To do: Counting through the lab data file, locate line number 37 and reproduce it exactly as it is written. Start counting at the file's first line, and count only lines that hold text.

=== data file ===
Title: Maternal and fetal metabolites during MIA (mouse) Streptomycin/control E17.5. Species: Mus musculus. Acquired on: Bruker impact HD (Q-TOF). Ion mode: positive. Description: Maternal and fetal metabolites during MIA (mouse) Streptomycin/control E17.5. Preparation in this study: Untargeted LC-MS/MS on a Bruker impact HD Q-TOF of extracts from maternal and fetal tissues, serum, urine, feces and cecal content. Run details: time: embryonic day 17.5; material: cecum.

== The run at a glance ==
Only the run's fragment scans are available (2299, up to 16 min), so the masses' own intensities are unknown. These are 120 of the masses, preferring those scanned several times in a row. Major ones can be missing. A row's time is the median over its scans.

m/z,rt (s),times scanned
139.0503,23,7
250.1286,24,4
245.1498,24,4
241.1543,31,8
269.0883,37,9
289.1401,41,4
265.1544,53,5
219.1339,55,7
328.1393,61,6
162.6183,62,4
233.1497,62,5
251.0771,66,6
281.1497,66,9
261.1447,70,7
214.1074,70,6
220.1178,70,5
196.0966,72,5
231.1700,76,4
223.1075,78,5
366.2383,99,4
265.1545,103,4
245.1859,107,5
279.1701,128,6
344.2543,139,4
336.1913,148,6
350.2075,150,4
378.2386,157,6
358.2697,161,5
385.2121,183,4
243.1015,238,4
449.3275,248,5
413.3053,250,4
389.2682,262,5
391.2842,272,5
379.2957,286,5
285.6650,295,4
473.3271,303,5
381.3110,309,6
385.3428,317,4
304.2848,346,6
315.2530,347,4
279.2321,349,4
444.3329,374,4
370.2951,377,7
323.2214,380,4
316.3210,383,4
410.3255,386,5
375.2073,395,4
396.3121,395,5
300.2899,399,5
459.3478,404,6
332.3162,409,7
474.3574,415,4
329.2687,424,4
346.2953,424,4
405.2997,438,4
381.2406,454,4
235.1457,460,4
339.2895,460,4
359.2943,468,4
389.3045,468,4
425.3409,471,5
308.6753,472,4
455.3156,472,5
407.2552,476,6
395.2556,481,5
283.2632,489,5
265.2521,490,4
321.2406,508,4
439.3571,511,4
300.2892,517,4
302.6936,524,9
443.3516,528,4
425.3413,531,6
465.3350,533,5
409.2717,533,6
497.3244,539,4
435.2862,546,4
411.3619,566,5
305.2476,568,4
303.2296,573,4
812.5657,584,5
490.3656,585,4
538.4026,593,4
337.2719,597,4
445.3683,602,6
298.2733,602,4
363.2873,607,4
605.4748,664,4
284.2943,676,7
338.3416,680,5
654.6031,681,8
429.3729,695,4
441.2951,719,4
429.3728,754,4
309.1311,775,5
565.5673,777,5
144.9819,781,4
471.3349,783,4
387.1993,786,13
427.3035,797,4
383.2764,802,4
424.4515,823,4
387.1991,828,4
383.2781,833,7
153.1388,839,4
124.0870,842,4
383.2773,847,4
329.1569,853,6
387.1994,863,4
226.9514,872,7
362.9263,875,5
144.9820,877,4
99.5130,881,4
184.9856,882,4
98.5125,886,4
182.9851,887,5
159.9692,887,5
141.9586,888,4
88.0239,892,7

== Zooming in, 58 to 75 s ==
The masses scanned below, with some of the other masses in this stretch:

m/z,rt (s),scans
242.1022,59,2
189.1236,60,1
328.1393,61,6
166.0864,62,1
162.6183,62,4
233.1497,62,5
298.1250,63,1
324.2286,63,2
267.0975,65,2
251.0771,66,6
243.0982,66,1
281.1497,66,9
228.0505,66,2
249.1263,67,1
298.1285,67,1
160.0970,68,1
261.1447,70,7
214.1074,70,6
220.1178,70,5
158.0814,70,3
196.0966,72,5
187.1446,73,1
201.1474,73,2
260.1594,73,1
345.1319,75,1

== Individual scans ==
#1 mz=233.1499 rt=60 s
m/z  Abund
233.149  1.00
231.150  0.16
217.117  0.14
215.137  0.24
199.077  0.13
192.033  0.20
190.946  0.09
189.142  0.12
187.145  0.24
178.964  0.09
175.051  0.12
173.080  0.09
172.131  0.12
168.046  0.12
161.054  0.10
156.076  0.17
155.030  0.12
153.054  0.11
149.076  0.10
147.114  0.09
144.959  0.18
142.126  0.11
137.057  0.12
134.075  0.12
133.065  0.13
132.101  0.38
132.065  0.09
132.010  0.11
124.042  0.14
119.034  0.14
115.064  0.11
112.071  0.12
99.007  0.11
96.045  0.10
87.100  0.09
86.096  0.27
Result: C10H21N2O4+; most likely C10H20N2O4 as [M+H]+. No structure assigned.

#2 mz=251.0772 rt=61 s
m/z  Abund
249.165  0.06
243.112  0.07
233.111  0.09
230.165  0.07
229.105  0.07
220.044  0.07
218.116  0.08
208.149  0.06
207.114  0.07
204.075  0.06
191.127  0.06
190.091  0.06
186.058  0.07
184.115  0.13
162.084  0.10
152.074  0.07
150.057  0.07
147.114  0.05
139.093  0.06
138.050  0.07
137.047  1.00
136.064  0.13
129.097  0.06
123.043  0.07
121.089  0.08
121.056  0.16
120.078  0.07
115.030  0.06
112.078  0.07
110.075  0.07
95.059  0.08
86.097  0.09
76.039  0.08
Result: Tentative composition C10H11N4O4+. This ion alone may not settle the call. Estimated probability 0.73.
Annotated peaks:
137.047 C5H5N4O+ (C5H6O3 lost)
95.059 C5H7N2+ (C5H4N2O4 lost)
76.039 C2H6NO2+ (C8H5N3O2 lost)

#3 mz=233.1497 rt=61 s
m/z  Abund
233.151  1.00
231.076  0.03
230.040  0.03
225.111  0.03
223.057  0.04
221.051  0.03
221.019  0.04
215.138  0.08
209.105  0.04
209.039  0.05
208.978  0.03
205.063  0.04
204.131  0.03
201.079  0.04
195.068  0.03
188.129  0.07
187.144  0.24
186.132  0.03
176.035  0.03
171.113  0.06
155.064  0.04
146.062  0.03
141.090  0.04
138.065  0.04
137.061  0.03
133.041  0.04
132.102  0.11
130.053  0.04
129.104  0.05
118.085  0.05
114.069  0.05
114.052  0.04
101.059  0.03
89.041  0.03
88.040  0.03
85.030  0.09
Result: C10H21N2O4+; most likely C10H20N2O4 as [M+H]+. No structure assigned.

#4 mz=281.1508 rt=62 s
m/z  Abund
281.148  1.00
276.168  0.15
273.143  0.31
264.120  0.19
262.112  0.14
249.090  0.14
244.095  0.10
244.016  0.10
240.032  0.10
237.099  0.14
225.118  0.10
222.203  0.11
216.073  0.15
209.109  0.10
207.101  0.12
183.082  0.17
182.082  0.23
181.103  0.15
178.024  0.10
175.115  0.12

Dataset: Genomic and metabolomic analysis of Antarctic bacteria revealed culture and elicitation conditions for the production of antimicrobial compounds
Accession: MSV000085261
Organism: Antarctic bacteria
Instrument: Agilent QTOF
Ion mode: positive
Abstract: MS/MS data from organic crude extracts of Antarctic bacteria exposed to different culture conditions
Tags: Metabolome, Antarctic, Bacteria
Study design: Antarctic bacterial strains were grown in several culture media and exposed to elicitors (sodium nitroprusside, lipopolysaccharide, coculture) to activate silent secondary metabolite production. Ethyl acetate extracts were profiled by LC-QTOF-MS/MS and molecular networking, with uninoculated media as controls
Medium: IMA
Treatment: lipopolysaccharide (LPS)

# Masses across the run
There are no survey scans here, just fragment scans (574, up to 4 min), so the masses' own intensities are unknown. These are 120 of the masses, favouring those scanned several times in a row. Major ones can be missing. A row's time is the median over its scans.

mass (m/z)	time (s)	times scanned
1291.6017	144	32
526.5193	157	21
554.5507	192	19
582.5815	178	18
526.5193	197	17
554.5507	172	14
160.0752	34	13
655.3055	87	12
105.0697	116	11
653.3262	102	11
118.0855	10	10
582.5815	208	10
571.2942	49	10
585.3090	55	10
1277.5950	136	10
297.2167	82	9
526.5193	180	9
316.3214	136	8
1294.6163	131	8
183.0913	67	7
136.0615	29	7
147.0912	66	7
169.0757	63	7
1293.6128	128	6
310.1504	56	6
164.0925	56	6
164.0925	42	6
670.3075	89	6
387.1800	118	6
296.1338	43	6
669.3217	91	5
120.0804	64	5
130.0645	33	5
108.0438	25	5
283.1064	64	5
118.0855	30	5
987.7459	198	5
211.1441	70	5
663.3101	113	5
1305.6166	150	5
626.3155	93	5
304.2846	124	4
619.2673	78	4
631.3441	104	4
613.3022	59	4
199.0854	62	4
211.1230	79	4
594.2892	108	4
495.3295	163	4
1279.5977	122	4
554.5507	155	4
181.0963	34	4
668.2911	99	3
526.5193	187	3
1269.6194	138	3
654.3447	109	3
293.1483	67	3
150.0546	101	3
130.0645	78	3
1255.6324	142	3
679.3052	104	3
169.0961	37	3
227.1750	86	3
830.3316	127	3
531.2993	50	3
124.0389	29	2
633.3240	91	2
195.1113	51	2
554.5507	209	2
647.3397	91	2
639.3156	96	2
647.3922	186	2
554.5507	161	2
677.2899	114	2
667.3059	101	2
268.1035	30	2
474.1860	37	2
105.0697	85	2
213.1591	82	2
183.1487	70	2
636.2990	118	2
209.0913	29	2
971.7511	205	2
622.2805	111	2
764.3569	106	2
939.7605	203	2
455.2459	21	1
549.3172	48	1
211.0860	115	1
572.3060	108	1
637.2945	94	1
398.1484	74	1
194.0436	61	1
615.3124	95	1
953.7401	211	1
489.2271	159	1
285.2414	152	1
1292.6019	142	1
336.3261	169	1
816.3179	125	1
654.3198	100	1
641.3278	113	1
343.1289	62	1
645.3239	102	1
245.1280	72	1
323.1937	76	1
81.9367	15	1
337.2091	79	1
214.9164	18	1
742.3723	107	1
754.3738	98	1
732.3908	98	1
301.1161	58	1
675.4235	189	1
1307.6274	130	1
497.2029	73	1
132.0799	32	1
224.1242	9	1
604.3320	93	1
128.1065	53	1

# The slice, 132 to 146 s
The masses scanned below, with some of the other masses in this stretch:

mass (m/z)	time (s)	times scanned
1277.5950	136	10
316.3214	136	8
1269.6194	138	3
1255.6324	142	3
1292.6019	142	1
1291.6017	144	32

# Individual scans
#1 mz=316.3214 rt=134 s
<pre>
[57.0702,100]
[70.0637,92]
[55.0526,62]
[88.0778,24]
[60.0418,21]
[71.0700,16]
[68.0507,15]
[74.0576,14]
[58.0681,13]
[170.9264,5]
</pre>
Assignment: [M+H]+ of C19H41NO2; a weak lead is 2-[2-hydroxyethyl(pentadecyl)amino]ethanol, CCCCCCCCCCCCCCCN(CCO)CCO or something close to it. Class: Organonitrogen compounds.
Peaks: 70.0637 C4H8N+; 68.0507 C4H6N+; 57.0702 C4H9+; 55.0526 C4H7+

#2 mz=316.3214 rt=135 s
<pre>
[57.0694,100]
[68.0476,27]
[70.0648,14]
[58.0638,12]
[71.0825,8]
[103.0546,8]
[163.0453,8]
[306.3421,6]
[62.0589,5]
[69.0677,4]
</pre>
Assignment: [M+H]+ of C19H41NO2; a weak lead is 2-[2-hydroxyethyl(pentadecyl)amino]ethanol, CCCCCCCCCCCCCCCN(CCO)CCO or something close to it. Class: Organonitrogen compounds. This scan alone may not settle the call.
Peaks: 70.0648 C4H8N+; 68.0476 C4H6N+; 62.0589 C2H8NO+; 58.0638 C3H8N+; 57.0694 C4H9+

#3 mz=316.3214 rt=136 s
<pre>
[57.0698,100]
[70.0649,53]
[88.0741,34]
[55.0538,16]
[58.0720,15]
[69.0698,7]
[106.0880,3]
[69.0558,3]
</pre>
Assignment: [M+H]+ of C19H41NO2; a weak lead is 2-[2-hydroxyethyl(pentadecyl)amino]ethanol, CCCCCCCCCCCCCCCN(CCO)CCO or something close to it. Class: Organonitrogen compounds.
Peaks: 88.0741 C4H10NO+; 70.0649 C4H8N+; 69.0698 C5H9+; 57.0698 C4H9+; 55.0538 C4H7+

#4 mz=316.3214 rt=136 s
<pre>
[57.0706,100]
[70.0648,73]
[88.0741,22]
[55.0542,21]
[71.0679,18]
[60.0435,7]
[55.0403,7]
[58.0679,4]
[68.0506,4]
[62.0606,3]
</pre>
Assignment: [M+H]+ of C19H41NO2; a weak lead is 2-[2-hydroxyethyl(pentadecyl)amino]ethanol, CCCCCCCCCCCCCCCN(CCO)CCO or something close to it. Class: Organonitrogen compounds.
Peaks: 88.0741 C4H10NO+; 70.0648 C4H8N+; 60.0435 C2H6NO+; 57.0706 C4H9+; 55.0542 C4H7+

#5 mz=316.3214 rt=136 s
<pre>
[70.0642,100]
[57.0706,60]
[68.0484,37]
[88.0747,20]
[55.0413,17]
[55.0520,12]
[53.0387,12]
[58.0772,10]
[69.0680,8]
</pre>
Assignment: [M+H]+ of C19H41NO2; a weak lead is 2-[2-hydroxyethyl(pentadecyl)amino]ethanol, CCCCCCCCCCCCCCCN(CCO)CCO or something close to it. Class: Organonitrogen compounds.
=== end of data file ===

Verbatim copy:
389.2682,262,5